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Do you know Zara’s Autumn/Winter 2014 collection is already out on their website? If you don’t, check out the campaign ads above to catch a glimpse, and then head over Zara.com to see each piece in details.
What really interested me in the collection wasn’t really the collection. It was the campaign video that fascinated me:
Very calm, groovy and hypnotic, it features Daisuke Ueda, one of the top Asian faces. Not to forget another familiar face, Benjamin Eidem.
And the hypnotic song. I need to find out who it is! The down-tempo hypnotic song is “Pyre” by Son Lux from the album “Lanterns.” MAJOR LATE-NIGHT GROOVING MATERIAL DETECTED.
On the other hand, I realised I have a tendency to always root for Zara when it comes to fast fashion. Maybe, it’s because I believe in Zara’s ability to make good fast-fashion that really looks “fashion cool.”
While Zara may be priced a little higher than H&M in general, I think Zara do a better job balancing the pricing and quality while maintaining the “fashion-insider” kind of edginess. In comparison, H&M looks a little too “mass-produced” or “mass fashion” at times. Perhaps, it only happens seasonally.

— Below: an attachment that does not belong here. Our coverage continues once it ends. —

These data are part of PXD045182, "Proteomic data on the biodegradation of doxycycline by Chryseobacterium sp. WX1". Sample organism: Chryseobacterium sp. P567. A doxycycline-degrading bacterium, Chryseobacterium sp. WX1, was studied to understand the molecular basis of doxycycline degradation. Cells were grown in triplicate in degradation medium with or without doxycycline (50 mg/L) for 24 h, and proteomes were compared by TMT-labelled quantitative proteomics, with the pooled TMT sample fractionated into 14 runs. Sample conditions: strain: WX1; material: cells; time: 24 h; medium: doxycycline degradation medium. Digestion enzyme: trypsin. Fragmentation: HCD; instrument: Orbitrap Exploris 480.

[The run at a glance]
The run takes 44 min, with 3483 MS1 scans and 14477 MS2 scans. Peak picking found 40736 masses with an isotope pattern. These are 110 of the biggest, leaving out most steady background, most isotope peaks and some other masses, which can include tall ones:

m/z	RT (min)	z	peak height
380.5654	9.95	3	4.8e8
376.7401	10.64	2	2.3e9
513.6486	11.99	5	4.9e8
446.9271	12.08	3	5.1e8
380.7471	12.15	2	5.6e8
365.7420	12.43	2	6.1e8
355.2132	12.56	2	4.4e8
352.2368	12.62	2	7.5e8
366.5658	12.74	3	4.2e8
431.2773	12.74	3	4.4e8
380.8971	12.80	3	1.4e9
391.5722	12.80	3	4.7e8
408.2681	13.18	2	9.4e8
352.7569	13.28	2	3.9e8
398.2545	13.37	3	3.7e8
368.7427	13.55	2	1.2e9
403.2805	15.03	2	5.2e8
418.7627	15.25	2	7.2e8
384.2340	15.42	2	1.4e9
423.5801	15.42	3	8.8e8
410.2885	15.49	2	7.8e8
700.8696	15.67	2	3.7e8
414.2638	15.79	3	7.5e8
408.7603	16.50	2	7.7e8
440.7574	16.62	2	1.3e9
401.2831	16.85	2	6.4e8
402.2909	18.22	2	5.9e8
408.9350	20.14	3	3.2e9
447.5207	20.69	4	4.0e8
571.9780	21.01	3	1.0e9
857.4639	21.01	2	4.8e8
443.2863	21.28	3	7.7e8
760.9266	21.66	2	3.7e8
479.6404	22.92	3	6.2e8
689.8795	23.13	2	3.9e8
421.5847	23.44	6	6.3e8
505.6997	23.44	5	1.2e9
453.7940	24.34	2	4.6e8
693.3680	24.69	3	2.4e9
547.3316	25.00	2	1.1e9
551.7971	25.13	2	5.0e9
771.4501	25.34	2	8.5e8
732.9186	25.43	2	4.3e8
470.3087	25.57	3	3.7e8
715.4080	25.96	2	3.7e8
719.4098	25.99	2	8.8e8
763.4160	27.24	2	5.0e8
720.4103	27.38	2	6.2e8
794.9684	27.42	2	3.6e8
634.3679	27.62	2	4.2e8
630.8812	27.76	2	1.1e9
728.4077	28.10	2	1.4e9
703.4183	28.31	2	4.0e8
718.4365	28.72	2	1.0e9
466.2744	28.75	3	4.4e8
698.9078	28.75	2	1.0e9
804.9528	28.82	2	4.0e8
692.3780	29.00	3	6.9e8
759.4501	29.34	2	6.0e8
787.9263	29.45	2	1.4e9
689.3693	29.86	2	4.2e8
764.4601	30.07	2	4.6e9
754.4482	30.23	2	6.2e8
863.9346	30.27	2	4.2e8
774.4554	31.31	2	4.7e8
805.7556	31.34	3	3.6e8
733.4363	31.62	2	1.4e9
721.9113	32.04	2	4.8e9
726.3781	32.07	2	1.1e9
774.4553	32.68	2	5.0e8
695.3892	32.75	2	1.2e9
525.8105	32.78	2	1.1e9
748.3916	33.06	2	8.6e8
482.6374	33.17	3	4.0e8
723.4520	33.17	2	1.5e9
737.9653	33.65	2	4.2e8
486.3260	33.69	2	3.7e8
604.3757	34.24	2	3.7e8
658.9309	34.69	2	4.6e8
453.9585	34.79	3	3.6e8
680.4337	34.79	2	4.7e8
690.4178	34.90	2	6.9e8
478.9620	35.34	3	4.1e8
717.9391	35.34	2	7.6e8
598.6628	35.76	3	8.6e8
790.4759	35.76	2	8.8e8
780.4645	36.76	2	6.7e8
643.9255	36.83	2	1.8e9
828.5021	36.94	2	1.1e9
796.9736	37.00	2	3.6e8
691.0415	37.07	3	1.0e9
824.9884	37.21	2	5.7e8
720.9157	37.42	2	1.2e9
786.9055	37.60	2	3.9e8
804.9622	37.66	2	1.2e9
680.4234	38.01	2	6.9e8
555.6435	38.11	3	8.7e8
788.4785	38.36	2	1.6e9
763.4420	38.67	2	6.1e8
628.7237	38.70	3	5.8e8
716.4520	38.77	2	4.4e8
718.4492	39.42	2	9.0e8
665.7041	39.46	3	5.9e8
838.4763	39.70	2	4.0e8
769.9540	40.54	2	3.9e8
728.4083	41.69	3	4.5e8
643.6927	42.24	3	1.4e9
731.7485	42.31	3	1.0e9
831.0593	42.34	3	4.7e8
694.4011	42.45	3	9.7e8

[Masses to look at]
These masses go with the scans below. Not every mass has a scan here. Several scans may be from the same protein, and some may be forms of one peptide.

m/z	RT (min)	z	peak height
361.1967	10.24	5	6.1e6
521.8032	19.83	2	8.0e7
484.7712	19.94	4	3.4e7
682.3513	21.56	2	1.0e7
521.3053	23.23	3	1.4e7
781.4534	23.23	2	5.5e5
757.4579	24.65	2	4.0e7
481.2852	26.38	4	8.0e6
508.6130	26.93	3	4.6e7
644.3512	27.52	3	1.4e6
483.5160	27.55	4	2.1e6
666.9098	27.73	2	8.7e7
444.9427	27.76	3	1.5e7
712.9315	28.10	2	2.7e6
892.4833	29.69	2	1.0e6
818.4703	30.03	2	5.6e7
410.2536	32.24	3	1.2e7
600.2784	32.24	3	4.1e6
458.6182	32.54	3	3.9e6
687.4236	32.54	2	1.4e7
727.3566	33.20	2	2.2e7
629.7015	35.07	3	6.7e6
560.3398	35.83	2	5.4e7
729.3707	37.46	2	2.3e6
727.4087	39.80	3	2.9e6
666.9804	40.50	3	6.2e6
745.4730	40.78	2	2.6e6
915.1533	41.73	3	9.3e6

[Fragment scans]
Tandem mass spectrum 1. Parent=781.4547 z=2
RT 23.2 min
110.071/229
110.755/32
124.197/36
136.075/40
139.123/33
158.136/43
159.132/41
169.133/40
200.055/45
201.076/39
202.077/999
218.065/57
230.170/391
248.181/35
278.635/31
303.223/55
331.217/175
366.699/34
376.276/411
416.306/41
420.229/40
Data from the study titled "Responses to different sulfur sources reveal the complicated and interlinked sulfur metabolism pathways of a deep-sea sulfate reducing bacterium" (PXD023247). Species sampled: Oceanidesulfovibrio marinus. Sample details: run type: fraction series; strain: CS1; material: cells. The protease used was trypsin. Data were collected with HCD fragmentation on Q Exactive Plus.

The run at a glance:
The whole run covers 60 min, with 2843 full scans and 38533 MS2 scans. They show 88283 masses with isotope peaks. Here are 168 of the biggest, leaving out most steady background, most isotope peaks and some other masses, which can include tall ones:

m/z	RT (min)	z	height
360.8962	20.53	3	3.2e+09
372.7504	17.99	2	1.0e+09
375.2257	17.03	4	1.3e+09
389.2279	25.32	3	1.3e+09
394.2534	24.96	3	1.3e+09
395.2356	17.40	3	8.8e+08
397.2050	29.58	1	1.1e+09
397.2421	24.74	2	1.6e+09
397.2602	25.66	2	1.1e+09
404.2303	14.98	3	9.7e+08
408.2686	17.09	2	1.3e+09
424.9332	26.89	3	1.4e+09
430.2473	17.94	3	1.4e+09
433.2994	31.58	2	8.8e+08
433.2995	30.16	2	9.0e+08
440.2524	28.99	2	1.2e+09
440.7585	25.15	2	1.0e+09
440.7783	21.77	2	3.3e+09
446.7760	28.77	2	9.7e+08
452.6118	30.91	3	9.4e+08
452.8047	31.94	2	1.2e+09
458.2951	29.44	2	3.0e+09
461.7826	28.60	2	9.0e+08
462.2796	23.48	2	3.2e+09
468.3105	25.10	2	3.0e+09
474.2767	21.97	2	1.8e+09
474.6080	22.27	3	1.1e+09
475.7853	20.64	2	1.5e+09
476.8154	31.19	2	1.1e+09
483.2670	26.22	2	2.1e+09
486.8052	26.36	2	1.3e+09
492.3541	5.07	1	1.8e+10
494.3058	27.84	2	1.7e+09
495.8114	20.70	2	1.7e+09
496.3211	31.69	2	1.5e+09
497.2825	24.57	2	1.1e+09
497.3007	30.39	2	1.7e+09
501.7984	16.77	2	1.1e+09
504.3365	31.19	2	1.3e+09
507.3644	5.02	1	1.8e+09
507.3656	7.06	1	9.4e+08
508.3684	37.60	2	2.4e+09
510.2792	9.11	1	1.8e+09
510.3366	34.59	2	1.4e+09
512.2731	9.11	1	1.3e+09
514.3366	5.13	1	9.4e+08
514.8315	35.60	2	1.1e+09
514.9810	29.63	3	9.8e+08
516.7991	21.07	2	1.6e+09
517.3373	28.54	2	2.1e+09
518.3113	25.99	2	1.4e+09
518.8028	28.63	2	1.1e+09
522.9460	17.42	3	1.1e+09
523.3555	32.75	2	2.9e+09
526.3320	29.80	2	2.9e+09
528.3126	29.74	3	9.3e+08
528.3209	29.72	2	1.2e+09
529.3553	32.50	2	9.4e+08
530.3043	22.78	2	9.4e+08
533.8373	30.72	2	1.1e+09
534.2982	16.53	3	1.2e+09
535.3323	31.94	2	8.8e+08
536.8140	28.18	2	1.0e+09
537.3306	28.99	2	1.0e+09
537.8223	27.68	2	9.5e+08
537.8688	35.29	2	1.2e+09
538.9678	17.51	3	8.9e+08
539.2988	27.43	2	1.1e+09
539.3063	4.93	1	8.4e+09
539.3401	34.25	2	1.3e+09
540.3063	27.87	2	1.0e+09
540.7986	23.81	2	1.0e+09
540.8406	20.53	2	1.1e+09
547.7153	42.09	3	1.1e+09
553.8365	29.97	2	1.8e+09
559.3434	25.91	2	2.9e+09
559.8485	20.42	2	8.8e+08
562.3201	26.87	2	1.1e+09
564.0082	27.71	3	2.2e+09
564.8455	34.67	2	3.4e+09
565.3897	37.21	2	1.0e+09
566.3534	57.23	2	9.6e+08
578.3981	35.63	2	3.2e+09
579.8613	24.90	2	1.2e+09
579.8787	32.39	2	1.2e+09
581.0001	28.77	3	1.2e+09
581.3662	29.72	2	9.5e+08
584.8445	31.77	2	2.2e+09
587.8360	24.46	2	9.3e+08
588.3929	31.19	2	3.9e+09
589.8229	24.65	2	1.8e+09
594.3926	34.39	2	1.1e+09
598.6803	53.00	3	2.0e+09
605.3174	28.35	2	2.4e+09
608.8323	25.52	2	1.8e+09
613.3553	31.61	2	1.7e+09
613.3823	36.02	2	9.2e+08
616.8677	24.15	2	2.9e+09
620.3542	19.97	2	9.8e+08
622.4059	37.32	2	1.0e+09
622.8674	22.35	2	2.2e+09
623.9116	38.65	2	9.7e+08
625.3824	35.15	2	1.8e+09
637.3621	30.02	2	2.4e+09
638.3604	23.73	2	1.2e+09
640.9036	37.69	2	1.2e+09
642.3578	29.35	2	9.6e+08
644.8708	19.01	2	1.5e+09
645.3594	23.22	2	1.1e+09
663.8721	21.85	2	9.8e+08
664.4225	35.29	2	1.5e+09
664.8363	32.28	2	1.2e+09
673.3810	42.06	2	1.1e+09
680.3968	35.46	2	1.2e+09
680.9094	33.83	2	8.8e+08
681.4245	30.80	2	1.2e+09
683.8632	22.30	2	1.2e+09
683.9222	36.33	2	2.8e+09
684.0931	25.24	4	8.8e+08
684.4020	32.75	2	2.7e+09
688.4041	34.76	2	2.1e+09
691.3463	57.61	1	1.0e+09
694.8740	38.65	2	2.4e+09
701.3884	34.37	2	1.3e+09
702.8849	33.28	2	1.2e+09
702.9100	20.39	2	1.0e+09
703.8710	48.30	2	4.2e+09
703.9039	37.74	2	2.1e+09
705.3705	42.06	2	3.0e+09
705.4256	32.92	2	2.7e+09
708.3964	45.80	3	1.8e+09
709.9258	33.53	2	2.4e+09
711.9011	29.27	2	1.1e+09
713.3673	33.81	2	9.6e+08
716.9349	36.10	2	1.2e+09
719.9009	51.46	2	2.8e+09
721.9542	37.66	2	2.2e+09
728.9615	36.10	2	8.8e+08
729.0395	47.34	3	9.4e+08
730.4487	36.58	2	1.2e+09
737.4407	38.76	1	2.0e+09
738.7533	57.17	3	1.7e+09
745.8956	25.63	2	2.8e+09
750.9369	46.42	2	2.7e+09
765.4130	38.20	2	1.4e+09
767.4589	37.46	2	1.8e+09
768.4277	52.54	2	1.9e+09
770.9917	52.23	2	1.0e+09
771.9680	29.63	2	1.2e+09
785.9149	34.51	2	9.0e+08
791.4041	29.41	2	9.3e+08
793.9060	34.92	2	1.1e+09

But then again, what’s fast fashion without being mass-produced? You see, instead of taking it as a self-conflicting situation, I’d say there are different types of fast fashion ideology, and that these two fast fashion brands pursue a different direction.
Do you remember the H&M collaborations with high-end designers? Lanvin, Isabel Marant, Margiela?
Next question: Do you remember (or ever heard) any Zara collaboration?
That is probably a very obvious testament to their difference in identity.
Putting my thoughts into a visual:
In other words, Zara puts “fashion” into “fast fashion”, H&M puts “fast” into “fast fashion.”
Do you think so?
But of course, I love you as long as you can make me take out my credit card. Tee hee.